(PC) Reveles v. Magana et al

Filing 11

ORDER directing Clerk of Court to randomly assign a District Judge to this action. FINDINGS and RECOMMENDATIONS recommending dismissal of action for failure to state a cognizable claim for relief #9 signed by Magistrate Judge Stanley A. Boone on 11/19/2020. Referred to Judge NONE. Objections to F&R's due within 14-Days. (Lundstrom, T)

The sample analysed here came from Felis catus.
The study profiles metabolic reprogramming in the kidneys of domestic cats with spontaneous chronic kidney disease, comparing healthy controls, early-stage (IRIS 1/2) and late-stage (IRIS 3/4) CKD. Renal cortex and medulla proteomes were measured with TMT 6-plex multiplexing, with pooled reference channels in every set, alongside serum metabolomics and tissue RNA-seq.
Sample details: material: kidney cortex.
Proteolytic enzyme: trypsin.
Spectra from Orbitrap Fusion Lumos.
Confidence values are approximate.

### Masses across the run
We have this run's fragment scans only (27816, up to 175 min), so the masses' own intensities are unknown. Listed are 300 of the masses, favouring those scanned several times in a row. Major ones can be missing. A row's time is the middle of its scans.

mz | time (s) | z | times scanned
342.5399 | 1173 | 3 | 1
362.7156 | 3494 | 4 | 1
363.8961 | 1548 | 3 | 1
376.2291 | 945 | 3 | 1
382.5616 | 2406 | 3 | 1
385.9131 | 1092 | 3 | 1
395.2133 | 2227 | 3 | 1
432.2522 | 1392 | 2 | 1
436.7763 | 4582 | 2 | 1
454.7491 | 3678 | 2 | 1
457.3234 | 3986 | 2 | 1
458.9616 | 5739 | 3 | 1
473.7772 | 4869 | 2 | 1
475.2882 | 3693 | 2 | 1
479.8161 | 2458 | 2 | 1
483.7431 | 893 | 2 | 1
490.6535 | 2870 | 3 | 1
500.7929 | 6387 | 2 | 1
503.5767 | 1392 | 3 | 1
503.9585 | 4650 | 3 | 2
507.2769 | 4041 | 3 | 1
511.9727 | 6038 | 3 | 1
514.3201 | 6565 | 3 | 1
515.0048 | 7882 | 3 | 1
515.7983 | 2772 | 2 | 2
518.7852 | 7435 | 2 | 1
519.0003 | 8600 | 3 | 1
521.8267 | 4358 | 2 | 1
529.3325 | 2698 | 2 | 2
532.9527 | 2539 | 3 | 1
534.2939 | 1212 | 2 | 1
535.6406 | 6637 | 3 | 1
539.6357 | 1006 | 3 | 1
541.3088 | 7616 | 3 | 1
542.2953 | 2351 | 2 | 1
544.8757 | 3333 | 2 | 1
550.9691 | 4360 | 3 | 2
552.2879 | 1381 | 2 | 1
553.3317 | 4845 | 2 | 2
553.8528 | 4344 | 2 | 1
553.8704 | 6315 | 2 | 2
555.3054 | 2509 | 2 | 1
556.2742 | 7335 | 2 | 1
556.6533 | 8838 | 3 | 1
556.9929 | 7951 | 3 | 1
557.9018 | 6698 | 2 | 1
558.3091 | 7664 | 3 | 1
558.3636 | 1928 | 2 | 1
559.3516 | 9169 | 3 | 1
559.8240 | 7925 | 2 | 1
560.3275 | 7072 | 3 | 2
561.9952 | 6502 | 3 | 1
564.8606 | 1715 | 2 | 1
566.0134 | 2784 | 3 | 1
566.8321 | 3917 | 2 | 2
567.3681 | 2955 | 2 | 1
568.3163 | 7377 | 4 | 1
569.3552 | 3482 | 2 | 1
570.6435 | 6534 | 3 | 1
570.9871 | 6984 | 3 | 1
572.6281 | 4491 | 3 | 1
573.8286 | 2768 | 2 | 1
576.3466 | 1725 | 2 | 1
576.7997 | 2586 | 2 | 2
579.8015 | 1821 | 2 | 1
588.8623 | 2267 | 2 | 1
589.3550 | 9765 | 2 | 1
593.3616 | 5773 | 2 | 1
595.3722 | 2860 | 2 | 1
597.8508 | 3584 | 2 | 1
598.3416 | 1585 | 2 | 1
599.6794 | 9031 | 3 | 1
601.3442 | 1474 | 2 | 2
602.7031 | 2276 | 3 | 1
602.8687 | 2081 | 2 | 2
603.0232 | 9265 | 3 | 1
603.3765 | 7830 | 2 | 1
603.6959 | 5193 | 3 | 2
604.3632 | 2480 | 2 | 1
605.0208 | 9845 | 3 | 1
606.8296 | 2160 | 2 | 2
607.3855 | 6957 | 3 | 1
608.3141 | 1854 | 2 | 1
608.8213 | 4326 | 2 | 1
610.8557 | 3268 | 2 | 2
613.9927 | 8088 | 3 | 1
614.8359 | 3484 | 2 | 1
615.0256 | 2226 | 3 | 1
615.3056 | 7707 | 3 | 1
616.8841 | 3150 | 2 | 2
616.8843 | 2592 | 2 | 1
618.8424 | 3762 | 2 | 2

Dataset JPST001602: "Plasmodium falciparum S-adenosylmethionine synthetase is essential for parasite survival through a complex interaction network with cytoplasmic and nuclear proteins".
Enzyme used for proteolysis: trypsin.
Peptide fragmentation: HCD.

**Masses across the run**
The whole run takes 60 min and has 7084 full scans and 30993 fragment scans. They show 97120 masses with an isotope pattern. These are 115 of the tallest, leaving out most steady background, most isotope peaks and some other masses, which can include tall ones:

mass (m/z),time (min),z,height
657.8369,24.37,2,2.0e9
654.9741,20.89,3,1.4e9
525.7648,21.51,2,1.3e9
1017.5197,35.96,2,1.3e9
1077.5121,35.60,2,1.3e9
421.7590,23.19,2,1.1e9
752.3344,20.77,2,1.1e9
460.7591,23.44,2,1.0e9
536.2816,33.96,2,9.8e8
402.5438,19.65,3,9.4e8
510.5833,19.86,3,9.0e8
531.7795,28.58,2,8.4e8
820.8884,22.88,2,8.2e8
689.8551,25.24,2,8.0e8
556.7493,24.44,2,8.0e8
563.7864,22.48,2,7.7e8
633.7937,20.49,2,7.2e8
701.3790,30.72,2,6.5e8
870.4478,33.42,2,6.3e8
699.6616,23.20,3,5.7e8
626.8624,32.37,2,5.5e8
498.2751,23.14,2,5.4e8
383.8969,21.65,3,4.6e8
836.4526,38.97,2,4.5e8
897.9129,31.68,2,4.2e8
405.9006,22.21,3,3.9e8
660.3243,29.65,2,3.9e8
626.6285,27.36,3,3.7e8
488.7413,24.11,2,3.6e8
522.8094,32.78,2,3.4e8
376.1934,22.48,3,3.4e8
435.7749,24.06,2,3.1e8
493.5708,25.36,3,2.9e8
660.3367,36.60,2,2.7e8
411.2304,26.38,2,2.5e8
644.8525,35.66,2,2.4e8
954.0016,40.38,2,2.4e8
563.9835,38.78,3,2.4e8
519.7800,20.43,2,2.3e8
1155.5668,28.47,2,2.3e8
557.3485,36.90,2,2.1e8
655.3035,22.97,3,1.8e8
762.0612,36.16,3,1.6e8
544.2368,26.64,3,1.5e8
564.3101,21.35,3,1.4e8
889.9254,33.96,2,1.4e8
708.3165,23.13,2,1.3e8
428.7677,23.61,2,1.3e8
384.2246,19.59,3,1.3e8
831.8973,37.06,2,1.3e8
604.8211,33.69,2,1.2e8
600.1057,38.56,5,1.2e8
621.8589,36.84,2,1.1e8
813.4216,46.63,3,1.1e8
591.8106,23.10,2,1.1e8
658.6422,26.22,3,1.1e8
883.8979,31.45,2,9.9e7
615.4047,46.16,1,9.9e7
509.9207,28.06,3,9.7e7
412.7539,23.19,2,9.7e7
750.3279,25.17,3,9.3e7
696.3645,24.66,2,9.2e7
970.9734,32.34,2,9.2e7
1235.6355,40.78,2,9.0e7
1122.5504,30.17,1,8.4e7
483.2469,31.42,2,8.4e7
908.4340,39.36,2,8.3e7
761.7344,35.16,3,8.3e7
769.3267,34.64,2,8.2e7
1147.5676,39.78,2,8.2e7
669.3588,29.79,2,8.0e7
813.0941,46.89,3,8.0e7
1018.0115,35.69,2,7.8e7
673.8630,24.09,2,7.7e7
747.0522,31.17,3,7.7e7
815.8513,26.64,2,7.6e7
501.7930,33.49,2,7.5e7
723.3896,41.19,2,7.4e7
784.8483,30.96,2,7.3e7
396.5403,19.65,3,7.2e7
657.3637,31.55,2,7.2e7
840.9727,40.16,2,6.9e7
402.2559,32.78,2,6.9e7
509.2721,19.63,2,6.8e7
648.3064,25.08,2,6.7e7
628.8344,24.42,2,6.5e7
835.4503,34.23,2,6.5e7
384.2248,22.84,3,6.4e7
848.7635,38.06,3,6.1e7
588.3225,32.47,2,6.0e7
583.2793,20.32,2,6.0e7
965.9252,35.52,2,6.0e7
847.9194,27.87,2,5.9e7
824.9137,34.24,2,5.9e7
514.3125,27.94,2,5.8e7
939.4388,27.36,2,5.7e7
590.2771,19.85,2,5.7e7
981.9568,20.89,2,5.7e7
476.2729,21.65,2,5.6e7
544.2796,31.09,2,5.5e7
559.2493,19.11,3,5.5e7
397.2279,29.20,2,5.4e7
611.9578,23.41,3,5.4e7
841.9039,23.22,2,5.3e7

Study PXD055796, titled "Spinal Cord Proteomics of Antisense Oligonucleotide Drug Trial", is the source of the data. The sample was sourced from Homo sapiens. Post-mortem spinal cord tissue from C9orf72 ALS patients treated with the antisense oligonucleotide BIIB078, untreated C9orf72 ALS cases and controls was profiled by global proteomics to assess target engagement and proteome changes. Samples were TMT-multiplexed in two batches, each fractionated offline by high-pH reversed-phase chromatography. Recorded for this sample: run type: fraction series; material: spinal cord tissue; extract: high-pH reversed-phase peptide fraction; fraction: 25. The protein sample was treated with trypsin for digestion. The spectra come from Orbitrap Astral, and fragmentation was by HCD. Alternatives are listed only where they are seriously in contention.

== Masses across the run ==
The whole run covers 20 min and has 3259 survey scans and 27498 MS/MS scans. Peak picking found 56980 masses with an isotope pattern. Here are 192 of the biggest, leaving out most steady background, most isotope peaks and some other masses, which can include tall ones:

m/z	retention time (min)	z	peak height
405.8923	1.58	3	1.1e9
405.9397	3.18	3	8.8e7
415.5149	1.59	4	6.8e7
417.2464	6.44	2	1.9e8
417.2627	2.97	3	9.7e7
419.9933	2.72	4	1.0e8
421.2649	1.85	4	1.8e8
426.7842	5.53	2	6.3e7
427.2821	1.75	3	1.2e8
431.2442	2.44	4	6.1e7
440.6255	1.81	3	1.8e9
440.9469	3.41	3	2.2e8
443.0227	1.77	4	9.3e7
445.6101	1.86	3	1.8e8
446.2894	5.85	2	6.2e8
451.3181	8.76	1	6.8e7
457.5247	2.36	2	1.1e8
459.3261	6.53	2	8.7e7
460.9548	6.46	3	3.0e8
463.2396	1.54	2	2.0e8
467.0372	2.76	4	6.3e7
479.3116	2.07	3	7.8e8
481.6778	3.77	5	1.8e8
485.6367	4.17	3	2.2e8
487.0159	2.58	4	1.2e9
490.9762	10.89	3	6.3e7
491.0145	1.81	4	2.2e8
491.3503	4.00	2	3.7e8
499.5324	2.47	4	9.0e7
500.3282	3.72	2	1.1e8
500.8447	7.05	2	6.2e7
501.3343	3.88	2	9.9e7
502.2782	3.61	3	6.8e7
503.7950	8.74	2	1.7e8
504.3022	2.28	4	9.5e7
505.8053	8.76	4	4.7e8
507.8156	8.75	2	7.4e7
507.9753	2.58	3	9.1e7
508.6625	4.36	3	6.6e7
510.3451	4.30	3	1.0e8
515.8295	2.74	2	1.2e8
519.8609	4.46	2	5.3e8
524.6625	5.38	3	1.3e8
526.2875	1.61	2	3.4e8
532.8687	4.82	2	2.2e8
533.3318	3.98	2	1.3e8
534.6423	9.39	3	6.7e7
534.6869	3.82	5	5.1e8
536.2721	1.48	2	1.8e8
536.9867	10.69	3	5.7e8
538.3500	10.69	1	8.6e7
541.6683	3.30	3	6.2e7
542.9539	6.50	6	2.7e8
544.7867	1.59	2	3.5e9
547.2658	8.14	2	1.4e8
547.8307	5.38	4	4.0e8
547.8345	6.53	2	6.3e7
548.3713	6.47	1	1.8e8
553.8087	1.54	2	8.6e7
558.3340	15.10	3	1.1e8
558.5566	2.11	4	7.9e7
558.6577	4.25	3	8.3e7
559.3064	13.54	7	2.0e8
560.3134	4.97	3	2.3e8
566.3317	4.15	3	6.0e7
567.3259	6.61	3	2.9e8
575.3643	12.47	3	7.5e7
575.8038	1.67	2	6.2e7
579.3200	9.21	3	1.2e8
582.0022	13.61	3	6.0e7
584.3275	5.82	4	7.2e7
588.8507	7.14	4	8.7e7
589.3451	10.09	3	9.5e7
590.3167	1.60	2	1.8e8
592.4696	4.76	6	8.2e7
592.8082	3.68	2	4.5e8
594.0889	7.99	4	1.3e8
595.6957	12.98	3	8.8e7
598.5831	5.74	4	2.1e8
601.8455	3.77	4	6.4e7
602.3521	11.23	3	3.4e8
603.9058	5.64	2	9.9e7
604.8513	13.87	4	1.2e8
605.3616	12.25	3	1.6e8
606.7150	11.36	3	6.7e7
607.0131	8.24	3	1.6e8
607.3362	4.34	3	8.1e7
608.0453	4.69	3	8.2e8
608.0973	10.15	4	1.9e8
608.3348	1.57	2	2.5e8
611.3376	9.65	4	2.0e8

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1 2 3 4 5 6 7 8 UNITED STATES DISTRICT COURT 9 EASTERN DISTRICT OF CALIFORNIA 10 11 ) ) ) ) ) ) ) ) ) ) ) ) GUILLERMO REVELES, 12 Plaintiff, 13 v. 14 MAGANA, et al., 15 Defendants. 16 17 18 19 Case No.: 1:20-cv-01345-SAB (PC) ORDER DIRECTING CLERK OF COURT TO RANDOMLY ASSIGN A DISTRICT JUDGE TO THIS ACTION FINDINGS AND RECOMMENDATION RECOMMENDING DISMISSAL OF ACTION FOR FAILURE TO STATE A COGNIZABLE CLAIM FOR RELIEF (ECF No. 9) Plaintiff Guillermo Reveles is proceeding pro se and in forma pauperis in this civil rights action pursuant to 42 U.S.C. § 1983. 20 Currently before the Court is Plaintiff’s first amended complaint, filed October 30, 2020. 21 I. 22 SCREENING REQUIREMENT 23 The Court is required to screen complaints brought by prisoners seeking relief against a 24 governmental entity or officer or employee of a governmental entity. 28 U.S.C. § 1915A(a). The Court 25 must dismiss a complaint or portion thereof if the prisoner has raised claims that are legally “frivolous 26 or malicious,” that “fail[] to state a claim on which relief may be granted,” or that “seek[] monetary 27 relief against a defendant who is immune from such relief.” 28 U.S.C. § 1915(e)(2)(B); see also 28 28 U.S.C. § 1915A(b). 1 1 A complaint must contain “a short and plain statement of the claim showing that the pleader is 2 entitled to relief. . . .” Fed. R. Civ. P. 8(a)(2). Detailed factual allegations are not required, but 3 “[t]hreadbare recitals of the elements of a cause of action, supported by mere conclusory statements, do 4 not suffice.” Ashcroft v. Iqbal, 556 U.S. 662, 678 (2009) (citing Bell Atlantic Corp. v. Twombly, 550 5 U.S. 544, 555 (2007)). Moreover, Plaintiff must demonstrate that each defendant personally participated 6 in the deprivation of Plaintiff’s rights. Jones v. Williams, 297 F.3d 930, 934 (9th Cir. 2002). 7 Prisoners proceeding pro se in civil rights actions are entitled to have their pleadings liberally 8 construed and to have any doubt resolved in their favor. Wilhelm v. Rotman, 680 F.3d 1113, 1121 (9th 9 Cir. 2012) (citations omitted). To survive screening, Plaintiff’s claims must be facially plausible, which 10 requires sufficient factual detail to allow the Court to reasonably infer that each named defendant is 11 liable for the misconduct alleged. Iqbal, 556 U.S. at 678-79; Moss v. U.S. Secret Service, 572 F.3d 962, 12 969 (9th Cir. 2009). The “sheer possibility that a defendant has acted unlawfully” is not sufficient, and 13 “facts that are ‘merely consistent with’ a defendant’s liability” falls short of satisfying the plausibility 14 standard. Iqbal, 556 U.S. at 678; Moss, 572 F.3d at 969. 15 II. 16 SUMMARY OF ALLEGATIONS The Court accepts Plaintiff’s allegations in his complaint as true only for the purpose of the 17 18 screening requirement under 28 U.S.C. § 1915. On December 12, 2019, Plaintiff was supposed to appear at a committee hearing. However, on 19 20 this same day, correctional counselor Magana went to Plaintiff’s cell door and explained that Plaintiff 21 would not be going to the hearing because the committee did not want to deal with him. Plaintiff 22 subsequently found out that he was supposed to be presented at the committee hearing, and he never 23 refused to attend the hearing. Plaintiff did sign the 72 hour waiver acknowledging that he did not need 72 hours to prepare 24 25 for the hearing. Magana claimed that Plaintiff agreed with the committee action when he did not even 26 appear. 27 Correctional counselor Campa reviewed Plaintiff’s appeal regarding his failure to appear at the 28 committee hearing. Campa claimed that since Plaintiff waived the 72 hour notice that is the refusal to 2 1 appear. Plaintiff has been housed in administrative for about a year without any disciplinary actions in 2 violation of California Code of Regulations Title 15 section 3335. 3 III. 4 DISCUSSION 5 A. Due Process-Administrative Segregation 6 The Due Process Clause of the Fourteenth Amendment of the U.S. Constitution protects 7 individuals against governmental deprivations of life, liberty or property without due process of law. 8 Interests that are procedurally protected by the Due Process Clause may arise from two sources: the 9 Due Process Clause itself and laws of the states. See Meachum v. Fano, 427 U.S. 215, 224-27 (1976). 10 In the prison context, these interests are generally ones pertaining to liberty. Changes in conditions so 11 severe as to affect the sentence imposed in an unexpected manner implicate the Due Process Clause 12 itself, whether or not they are authorized by state law. See Sandin v. Conner, 515 U.S. 472, 484 (1995) 13 (citing Vitek v. Jones, 445 U.S. 480, 493 (1980) (transfer to mental hospital), and Washington v. 14 Harper, 494 U.S. 210, 221-22 (1990) (involuntary administration of psychotropic drugs)). 15 Deprivations that are less severe or more closely related to the expected terms of confinement may 16 also amount to deprivations of a protected liberty interest, provided that the liberty in question is one 17 of “real substance.” See Sandin, 515 U.S. at 477-87. An interest of “real substance” will generally be 18 limited to freedom from restraint that imposes an “atypical and significant hardship on the inmate in 19 relation to the ordinary incidents of prison life” or “will inevitably affect the duration of [a] sentence.” 20 Id. at 484, 487. The placement of an inmate in a highly restrictive housing setting may amount to a 21 deprivation of a liberty interest of “real substance” within the meaning of Sandin. See Wilkinson v. 22 Austin, 545 U.S. 209, 224 (2005). 23 The Due Process Clause does not create a liberty interest in remaining in the general 24 population or being free from administrative segregation. Hewitt v. Helms, 459 U.S. 460, 466-67 25 (1983); Toussaint v. McCarthy, 801 F.2d 1080, 1091 (9th Cir. 1985), abrogated in part on other 26 grounds by Sandin v. Conner, 515 U.S. 472. The Ninth Circuit has concluded that prisoners have no 27 liberty interest in remaining free from administrative segregation or solitary confinement. See May v. 28 Baldwin, 109 F.3d 557, 565 (9th Cir. 1997). Administrative segregation is the type of confinement 3 1 that should be reasonably anticipated by inmates at some point in their incarceration. Toussaint, 801 2 F.2d at 1091 (quoting Hewitt, 459 U.S. at 468). Indeed, prisoners may, however, be housed in 3 Administrative Segregation to protect them from other inmates, to protect other inmates from the 4 segregated prisoner, or pending investigation of disciplinary charges, transfer, or re-classification. See 5 Hewitt, 459 U.S. at 468 (finding no liberty interest in freedom from state action taken within the 6 sentence implied). 7 States may, under certain circumstances, create liberty interests which are protected by the Due 8 Process Clause. See Sandin v. Conner, 515 U.S. at 484. (citations omitted). These interests are 9 generally limited to freedom from restraint that imposes atypical and significant hardship on the 10 inmate in relation to the ordinary incidents of prison life. Sandin, 515 U.S. at 484. To determine if the 11 plaintiff's removal from general population constitutes an “atypical and significant hardship,” the 12 Court examines: (1) the extent of difference between segregation and general population; (2) the 13 duration and intensity of the conditions confinement; and (3) whether the sanction extends the length 14 of the prisoner's sentence. Cepero v. High Desert State Prison, No. 3:12-cv-00263-MMD-VPC, 2015 15 WL 1308690 at *14 (D. Nev. Mar. 24, 2015); see also Sandin, 515 U.S. at 486–87. “Typically, 16 administrative segregation in and of itself does not implicate a protected liberty interest.” Serrano v. 17 Francis, 345 F.3d 1071, 1078 (9th Cir.2003). Furthermore, “the decision to hold an inmate in 18 administrative segregation imposes few procedural burdens on prison officials.” Cepero, 2015 WL 19 1308690 at *14. 20 When an inmate has established a protected liberty interest in freedom from administrative 21 segregation, federal due process requires only the following procedures: “[p]rison officials must hold 22 an informal nonadversary hearing within a reasonable time after the prisoner is segregated. The prison 23 officials must inform the prisoner of the charges against the prisoner or their reasons for considering 24 segregation. Prison officials must allow the prisoner to present his views.” Toussaint v. McCarthy, 801 25 F.2d at 1100. An informal, nonadversary evidentiary review is sufficient “both for the decision that an 26 inmate represents a security threat and the decision to confine an inmate to administrative segregation 27 pending completion of an investigation into misconduct charges against him.” Hewitt v. Helms, 459 28 U.S. at 476. Before the review, the prisoner must receive some notice of the charges and be given an 4 1 opportunity to respond, but he is not entitled to “detailed written notice of charges, representation of 2 counsel or counsel-substitute, an opportunity to present witnesses, or a written decision describing the 3 reasons for placing the prisoner in administrative segregation.” Toussaint, 801 F.2d at 1100-01 4 (citations omitted). Due process also “does not require disclosure of the identity of any person 5 providing information leading to the placement of a prisoner in administrative segregation.” Id. 6 Although Plaintiff contends that he was held in administrative segregation for “about a year,” 7 he has not described conditions related to his housing in administrative segregation that impose 8 atypical and significant hardships on Plaintiff in relation to the ordinary incidents of prison life. 9 Because Plaintiff has not established a liberty interest for which due process protections apply, he fails 10 to state a due process claim based on his housing in administrative segregation. See, e.g., Toussaint v. 11 McCarthy, 801 F.2d at 1092 (“a liberty interest does not arise even when administrative segregation 12 imposes ‘severe hardships' such as ‘denial of access to vocational, education, recreational and 13 rehabilitative programs, restriction on exercise, and confinement to [one's] cell for lengthy periods of 14 time’ ”) (quoting Hewitt v. Helms, 459 U.S. at 467 n.4); Wyatt v. Hackett, No. CV05-5498 VAP (JC), 15 2009 WL 5062343, at *7–*8 (C.D. Cal. Dec. 21, 2009) (no liberty interest found in connection with a 16 60–day confinement in administrative segregation, because “[l]imitations on contact visitation, 17 telephone calls, canteen visits and physical access to the law library are, likewise, within the range of 18 limitations contemplated by plaintiff's sentence”); Jones v. McDaniel, 552 F. Supp. 2d 1141, 1146 (D. 19 Nev. 2008) (citing Sandin and finding that the loss of telephone and canteen privileges falls within the 20 expected scope of a criminal sentence and thus does not give rise to a liberty interest); Bryant v. 21 Cortez, 536 F. Supp. 2d 1160, 1167 (C.D. Cal. 2008) (no protected liberty interest arose from 22 prisoner's ad seg placement for 18 months pending adjudication of Rules Violation Report of which he 23 ultimately was found not guilty even though he experienced reduced exercise and visitation and a loss 24 of telephone privileges); Deadmon v. Grannis, No. 06cv1382-LAB (WMC), 2008 WL 595883, at *6– 25 *7 (S.D. Cal. Feb. 29, 2008) (finding allegations that plaintiff lost general population privileges, was 26 restricted to family visits behind a closed window and was disallowed phone calls, and was allowed 27 only one package a year, one shower every three days, and a maximum of ten hours per week of yard 28 time while in the ad seg for 15 months did not constitute “an atypical and significant hardship in light 5 1 of the ordinary incidents of his incarceration” and, thus, no liberty interest existed). Plaintiff has not 2 pled sufficient facts demonstrating that his retention in administrative segregation constitutes atypical 3 and significant hardship, entitling him to procedural due process. Accordingly, Plaintiff fails to state a 4 cognizable claim for relief. Because it appears Plaintiff cannot cure the pleading defects discussed 5 above, the undersigned recommends dismissal without further leave to amend. 6 B. 7 Plaintiff contends that Defendants violated section 3335 by not allowing him to be present at 8 9 California Code of Regulations Title 15 Section 3335 the committee hearing. Section 3335 provides the guidelines for placing an inmate in administrative segregation, 10 which includes segregation for non-disciplinary reasons. Cal. Code Regs. tit. 15, §§ 3335(a)(1)(A)- 11 (D). However, the mere violation of a prison regulation, which may provide even more procedural 12 protections than mandated by the Constitution, does not give rise to a cognizable claim for relief. 13 See, e.g., Nible v. Fink, __ F. App’x. __, 2020 WL 6441117, at *1 (9th Cir. Nov. 3, 2020) (violations 14 of Title 15 of the California Code of Regulations do not create private right of action); Nurre v. 15 Whitehead, 580 F.3d 1087, 1092 (9th Cir. 2009) (section 1983 claims must be premised on violation 16 of federal constitutional right); Prock v. Warden, No. 1:13-cv-01572-MJS (PC), 2013 WL 5553349, at 17 *11-12 (E.D. Cal. Oct. 8, 2013) (noting that several district courts have found no implied private right 18 of action under title 15 and stating that “no § 1983 claim arises for [violations of title 15] even if they 19 occurred.”); Parra v. Hernandez, No. 08cv0191-H (CAB), 2009 WL 3818376, at *3 (S.D. Cal. Nov. 20 13, 2009) (granting motion to dismiss prisoner's claims brought pursuant to Title 15 of the California 21 Code of Regulations); Chappell v. Newbarth, No. 1:06-cv-01378-OWW-WMW (PC), 2009 WL 22 1211372, at *9 (E.D. Cal. May 1, 2009) (holding that there is no private right of action under Title 15 23 of the California Code of Regulations). Similarly, there is no liability under § 1983 for violating 24 prison policy. Cousins v. Lockyer, 568 F.3d 1063, 1070 (9th Cir. 2009). 25 C. Further Leave to Amend Futile 26 Leave to amend should be granted if it appears possible that the defects in the complaint could 27 be corrected, especially if a plaintiff is pro se. Lopez v. Smith, 203 F.3d 1122, 1130-31 (9th Cir. 2000) 28 (en banc); Cato v. United States, 70 F.3d 1103, 1106 (9th Cir. 1995) (“A pro se litigant must be given 6 1 leave to amend his or her complaint, and some notice of its deficiencies, unless it is absolutely clear 2 that the deficiencies of the complaint could not be cured by amendment.” (citing Noll v. Carlson, 809 3 F.2d 1446, 1448 (9th Cir. 1987) ). However, if, after careful consideration, it is clear that a complaint 4 cannot be cured by amendment, the court may dismiss without leave to amend. Cato, 70 F.3d at 1005- 5 06. The undersigned finds that, as set forth above, Plaintiff's allegations fail to state a claim for relief 6 and amendment would be futile. Accordingly, Plaintiff’s complaint should be dismissed without leave 7 to amend. 8 IV. 9 ORDER AND RECOMMENDATION Based on the foregoing, it is HEREBY ORDERED that the Clerk of Court shall randomly 10 11 assign a Fresno District Judge to this action. Further, it is HEREBY RECOMMENDED that the instant action be dismissed for failure to 12 13 state a cognizable for relief. This Findings and Recommendation will be submitted to the United States District Judge 14 15 assigned to the case, pursuant to the provisions of 28 U.S.C. § 636(b)(l). Within fourteen (14) days 16 after being served with this Findings and Recommendation, Plaintiff may file written objections with 17 the Court. The document should be captioned “Objections to Magistrate Judge’s Findings and 18 Recommendation.” Plaintiff is advised that failure to file objections within the specified time may 19 result in the waiver of rights on appeal. Wilkerson v. Wheeler, 772 F.3d 834, 838-39 (9th Cir. 2014) 20 (citing Baxter v. Sullivan, 923 F.2d 1391, 1394 (9th Cir. 1991)). 21 22 IT IS SO ORDERED. 23 Dated: 24 November 19, 2020 UNITED STATES MAGISTRATE JUDGE 25 26 27 28 7